In a recent conversation with a frustrated Chief Executive I was struck by how much energy we can invest and expend wishing things were not as they are.
Added on 15 March 2016 by Megan Reitz
The CEO in question was bemoaning the attitude of the major shareholder who ‘just doesn’t get it’. While the senior leadership team, and most of the staff, exhibited a persistent and passionate obsession for the quality of the product, the shareholder seemed doggedly preoccupied with finances.
This shareholder apparently was showing as much interest and excitement in the product as a 5-year old who is being asked to ‘finish breakfast quickly otherwise we’ll be late for school’. Every bright idea and passionate expression was met with a ‘but’, followed by a finance question. As far as the CEO was concerned this was tantamount to purposeful obstruction, even a character flaw. Over a two year relationship with this shareholder the CEO was tearing his hair out; I could all but see the daily incline in his blood pressure.
Similarly, I spoke to an HR leadership team struggling to figure out the performance management process integration following a merger of their company with another. In their eyes the merger was unnecessary and unlikely to result in benefits; they had ‘been against it from day one’. They had already reduced their ‘overheads’ significantly yet more redundancies were on their way and the grumblings and animosity towards the senior leadership team palpable. The merger happened over two years ago.
In both situations the words I heard were ‘why did they / he have to…?’ ‘If only they / he would…’ ‘This is just totally unfair / wrong’ ‘It was much better before he / they….’ Underneath these words was the sentiment ‘I do not want this situation to be the case’. This was almost a mantra, repeated over and over again. Every time it was thought or expressed, a little bit of energy was expended. Every time the stress levels raised a little. Every time another negative mood was transmitted and contracted by others in the organization. Every time a moment which could have been invested in creative thought was lost.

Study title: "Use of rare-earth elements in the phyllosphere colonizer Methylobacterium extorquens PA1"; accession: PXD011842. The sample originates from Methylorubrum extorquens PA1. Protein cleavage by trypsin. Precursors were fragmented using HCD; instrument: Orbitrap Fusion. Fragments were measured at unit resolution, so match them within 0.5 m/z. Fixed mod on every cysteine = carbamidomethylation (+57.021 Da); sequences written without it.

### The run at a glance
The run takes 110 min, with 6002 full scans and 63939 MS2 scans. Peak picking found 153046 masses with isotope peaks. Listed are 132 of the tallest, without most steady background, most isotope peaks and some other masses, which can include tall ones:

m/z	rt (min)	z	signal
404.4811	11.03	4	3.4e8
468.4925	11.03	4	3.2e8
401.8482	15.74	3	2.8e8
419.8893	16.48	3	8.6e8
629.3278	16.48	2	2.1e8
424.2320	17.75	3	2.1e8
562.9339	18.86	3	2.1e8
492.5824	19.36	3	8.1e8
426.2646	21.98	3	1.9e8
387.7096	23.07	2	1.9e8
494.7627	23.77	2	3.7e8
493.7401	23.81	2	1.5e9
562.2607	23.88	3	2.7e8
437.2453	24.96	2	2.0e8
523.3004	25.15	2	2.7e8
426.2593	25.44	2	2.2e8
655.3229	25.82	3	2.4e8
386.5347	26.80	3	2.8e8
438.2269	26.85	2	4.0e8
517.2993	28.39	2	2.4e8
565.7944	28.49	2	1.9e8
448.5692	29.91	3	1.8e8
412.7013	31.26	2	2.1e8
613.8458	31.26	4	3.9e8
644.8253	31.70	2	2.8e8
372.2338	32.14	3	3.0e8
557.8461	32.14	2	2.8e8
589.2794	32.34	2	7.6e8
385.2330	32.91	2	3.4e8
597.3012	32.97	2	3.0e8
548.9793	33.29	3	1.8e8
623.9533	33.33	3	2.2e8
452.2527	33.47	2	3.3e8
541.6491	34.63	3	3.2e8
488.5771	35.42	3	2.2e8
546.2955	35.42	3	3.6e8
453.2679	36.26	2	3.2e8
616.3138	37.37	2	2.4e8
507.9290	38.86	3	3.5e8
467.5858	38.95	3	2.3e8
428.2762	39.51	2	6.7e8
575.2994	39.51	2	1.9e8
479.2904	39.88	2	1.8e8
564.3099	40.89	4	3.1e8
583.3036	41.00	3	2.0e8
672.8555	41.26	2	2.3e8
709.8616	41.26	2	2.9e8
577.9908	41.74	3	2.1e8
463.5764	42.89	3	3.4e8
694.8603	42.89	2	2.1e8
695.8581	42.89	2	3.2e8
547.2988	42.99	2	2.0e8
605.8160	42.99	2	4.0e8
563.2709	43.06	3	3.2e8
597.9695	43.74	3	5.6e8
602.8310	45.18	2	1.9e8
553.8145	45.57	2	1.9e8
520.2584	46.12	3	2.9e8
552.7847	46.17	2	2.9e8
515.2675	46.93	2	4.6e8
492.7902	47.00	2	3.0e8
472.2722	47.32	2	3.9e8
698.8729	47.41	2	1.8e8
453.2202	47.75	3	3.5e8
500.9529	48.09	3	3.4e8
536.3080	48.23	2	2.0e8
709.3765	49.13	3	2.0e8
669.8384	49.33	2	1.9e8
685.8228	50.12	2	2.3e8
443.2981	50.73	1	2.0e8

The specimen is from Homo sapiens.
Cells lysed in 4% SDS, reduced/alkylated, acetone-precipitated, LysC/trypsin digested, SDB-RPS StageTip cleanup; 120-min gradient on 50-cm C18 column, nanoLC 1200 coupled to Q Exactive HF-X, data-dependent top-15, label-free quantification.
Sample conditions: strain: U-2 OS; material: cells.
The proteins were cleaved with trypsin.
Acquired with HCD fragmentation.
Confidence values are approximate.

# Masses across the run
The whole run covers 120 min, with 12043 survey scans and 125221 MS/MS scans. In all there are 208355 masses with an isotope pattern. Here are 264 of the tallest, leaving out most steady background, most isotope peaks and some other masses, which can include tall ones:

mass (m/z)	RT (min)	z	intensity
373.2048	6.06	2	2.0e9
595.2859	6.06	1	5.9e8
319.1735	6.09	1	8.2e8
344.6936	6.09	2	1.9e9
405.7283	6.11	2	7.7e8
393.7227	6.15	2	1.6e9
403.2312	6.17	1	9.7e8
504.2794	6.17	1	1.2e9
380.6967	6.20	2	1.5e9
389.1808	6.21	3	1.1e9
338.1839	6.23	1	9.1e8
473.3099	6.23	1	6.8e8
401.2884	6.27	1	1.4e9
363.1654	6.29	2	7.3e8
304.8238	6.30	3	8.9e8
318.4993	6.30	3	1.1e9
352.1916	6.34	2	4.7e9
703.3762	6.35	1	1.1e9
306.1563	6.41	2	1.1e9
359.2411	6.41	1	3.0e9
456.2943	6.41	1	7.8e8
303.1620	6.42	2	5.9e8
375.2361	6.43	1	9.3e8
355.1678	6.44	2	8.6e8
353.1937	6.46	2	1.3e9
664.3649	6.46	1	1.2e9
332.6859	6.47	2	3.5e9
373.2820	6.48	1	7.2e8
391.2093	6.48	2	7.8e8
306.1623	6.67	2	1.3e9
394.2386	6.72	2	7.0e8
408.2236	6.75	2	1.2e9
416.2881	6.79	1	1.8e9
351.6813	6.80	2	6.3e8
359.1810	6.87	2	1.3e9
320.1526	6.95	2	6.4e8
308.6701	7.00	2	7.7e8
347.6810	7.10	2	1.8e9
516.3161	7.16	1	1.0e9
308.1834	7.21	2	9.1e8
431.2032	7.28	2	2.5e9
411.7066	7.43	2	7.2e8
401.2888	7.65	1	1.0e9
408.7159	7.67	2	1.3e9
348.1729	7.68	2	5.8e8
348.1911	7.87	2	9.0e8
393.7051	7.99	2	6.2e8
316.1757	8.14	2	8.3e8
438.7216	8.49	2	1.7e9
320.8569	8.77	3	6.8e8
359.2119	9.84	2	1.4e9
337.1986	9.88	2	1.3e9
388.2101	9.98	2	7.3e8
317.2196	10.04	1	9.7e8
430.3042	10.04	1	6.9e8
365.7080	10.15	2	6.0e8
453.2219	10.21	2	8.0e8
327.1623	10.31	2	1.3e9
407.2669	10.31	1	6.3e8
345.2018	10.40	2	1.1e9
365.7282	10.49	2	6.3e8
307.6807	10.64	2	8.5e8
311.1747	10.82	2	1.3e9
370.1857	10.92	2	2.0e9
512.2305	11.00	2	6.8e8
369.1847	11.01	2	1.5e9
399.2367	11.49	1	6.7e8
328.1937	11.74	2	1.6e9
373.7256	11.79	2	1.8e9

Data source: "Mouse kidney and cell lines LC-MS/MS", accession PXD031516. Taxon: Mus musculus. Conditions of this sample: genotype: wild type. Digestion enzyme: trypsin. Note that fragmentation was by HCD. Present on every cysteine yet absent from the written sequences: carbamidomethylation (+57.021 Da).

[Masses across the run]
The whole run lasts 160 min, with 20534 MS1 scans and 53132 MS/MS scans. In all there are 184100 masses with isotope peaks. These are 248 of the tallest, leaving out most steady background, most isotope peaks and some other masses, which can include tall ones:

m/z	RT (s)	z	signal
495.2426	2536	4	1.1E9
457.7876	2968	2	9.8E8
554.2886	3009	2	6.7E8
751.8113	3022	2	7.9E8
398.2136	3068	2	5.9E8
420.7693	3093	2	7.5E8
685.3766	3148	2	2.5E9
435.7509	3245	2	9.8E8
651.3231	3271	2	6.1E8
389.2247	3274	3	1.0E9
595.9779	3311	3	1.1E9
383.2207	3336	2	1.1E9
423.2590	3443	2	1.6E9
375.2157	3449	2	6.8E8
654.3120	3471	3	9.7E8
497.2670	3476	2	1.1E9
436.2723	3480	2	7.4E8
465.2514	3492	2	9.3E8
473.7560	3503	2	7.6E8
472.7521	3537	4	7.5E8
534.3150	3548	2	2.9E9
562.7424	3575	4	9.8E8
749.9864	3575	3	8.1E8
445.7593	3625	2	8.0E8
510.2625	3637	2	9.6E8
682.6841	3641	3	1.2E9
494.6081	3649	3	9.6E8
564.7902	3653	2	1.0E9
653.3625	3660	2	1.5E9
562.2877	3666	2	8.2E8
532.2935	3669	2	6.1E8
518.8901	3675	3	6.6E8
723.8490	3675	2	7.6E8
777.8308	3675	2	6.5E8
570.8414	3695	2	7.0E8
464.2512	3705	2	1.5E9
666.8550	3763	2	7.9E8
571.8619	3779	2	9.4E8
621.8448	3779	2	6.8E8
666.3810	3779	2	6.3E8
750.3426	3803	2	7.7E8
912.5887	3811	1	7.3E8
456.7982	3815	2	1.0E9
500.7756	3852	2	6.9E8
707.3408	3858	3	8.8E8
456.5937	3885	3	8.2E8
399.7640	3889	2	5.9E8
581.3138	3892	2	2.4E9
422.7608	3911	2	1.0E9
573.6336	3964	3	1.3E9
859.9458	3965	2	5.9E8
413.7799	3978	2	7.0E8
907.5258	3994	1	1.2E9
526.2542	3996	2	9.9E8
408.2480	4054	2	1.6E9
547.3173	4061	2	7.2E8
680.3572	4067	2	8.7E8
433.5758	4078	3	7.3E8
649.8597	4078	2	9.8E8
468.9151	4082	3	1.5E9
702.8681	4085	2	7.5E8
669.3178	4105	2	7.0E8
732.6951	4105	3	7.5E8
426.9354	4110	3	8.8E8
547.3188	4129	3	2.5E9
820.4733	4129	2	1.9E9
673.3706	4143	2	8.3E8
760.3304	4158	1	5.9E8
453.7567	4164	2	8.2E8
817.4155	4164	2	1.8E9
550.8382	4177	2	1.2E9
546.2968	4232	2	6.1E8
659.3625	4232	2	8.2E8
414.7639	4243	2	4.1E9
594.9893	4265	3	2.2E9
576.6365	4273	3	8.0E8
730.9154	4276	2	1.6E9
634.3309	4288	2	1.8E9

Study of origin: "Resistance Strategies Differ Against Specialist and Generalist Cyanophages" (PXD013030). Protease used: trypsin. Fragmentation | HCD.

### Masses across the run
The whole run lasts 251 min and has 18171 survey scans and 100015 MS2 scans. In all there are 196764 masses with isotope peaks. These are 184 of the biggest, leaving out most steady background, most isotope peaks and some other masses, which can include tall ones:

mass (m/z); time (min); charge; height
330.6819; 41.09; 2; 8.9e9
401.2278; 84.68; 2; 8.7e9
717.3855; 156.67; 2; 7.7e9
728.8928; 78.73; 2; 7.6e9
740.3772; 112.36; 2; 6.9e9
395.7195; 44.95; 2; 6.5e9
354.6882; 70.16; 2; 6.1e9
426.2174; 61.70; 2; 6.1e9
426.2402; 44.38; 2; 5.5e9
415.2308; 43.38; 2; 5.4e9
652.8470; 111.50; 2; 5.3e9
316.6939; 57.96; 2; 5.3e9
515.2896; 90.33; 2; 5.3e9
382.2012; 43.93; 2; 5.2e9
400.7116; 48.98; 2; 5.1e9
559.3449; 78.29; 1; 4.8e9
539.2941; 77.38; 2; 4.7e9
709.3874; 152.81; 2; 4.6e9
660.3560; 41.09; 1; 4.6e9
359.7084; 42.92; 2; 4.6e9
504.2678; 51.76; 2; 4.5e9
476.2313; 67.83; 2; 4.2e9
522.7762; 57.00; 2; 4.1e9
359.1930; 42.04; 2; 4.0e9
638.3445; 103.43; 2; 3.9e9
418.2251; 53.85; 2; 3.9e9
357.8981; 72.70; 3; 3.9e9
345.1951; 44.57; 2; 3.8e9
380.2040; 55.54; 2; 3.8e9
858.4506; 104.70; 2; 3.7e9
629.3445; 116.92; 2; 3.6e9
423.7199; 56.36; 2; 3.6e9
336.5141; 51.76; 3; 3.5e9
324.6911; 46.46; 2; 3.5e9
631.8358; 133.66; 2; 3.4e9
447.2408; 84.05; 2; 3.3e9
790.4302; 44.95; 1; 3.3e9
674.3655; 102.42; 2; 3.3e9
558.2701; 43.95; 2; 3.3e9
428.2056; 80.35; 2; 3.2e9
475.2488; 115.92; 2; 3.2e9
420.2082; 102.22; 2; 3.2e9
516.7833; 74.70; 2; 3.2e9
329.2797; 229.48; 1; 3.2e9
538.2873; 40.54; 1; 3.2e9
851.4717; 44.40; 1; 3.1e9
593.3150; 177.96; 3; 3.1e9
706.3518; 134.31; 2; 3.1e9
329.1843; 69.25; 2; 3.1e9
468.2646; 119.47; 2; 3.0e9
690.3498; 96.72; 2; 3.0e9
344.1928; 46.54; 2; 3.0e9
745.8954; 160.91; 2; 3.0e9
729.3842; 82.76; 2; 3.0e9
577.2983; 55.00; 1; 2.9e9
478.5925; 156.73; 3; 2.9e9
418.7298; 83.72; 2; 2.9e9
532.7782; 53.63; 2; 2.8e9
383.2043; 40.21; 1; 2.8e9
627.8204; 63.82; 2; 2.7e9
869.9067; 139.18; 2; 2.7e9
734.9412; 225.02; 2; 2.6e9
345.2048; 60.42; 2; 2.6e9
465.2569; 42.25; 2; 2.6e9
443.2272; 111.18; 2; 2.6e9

We all have regrets and we all have frustrations. Sometimes they are useful if they motivate us to learn how to do things better next time or if they lead to action that resolves an unproductive situation. Judging however from the results of a research program Michael Chaskalson and I ran at Ashridge into the impact of mindfulness training on leadership effectiveness, we spend far too much time in unproductive ruminations that are quite simply a waste of time and leave us exhausted.
One of the most impactful, most useful realizations the research participants reported was the deceptively simple truth that ‘what is the case, is the case’. Observing these leaders Michael and I have seen them visibly settle and breathe a sigh of relief when they realize that there exists a choice in how they respond to situations perceived as negative.
The unchallenged automatic pilot leaves us lost in a repetitive play-back loop of inner dialogue circling the phrase ‘I wish things were not as they are’. Our research indicates that mindfulness training can develop metacognition; the capacity to pay attention, on purpose, to our thoughts, feelings, sensations and impulses (see Kabat-Zinn, Wherever you go, there you are). When our participants learnt to observe their thought process, with its associated emotional and physical manifestations, they noticed the costs of wishing away the world as it is. They began to wonder what they could achieve if they chose to accept the situation and invest their time in other ways.
Perhaps next time you find yourself upset at the behavior of your unsympathetic boss, outraged at a decision the Board has just made or disconsolate about why your child (or the world) is not interested in what you believe they should be, you might just experiment with meditating on the fact there are some situations you might not be able to transform. This is not to say that attempts at influencing, speaking up or seeking to change circumstances are of no value, but it is to suggest that there comes a point at which one should say, what is the case, is the case….so what now?
Are you wishing things were other than they are?
Take a moment, stop what you are doing and take a few deep breaths
Notice how your body feels in this moment, without wishing it were other than it is
Notice your emotional state, without wishing it were other than it is
Notice your thoughts, without wishing they were other than they are
What in your situation can you influence?
Which of those things is it worthwhile you trying to influence?
And what do you need to accept is the case?
Given what is the case, what would be a productive next step?
Megan Reitz and Michael Chaskalson run an Executive Program called Leading on Purpose; Mindful Leadership in a Complex World at Ashridge. It draws on extensive research, referenced above, and trains key leadership capacities by developing a foundation of mindfulness practice.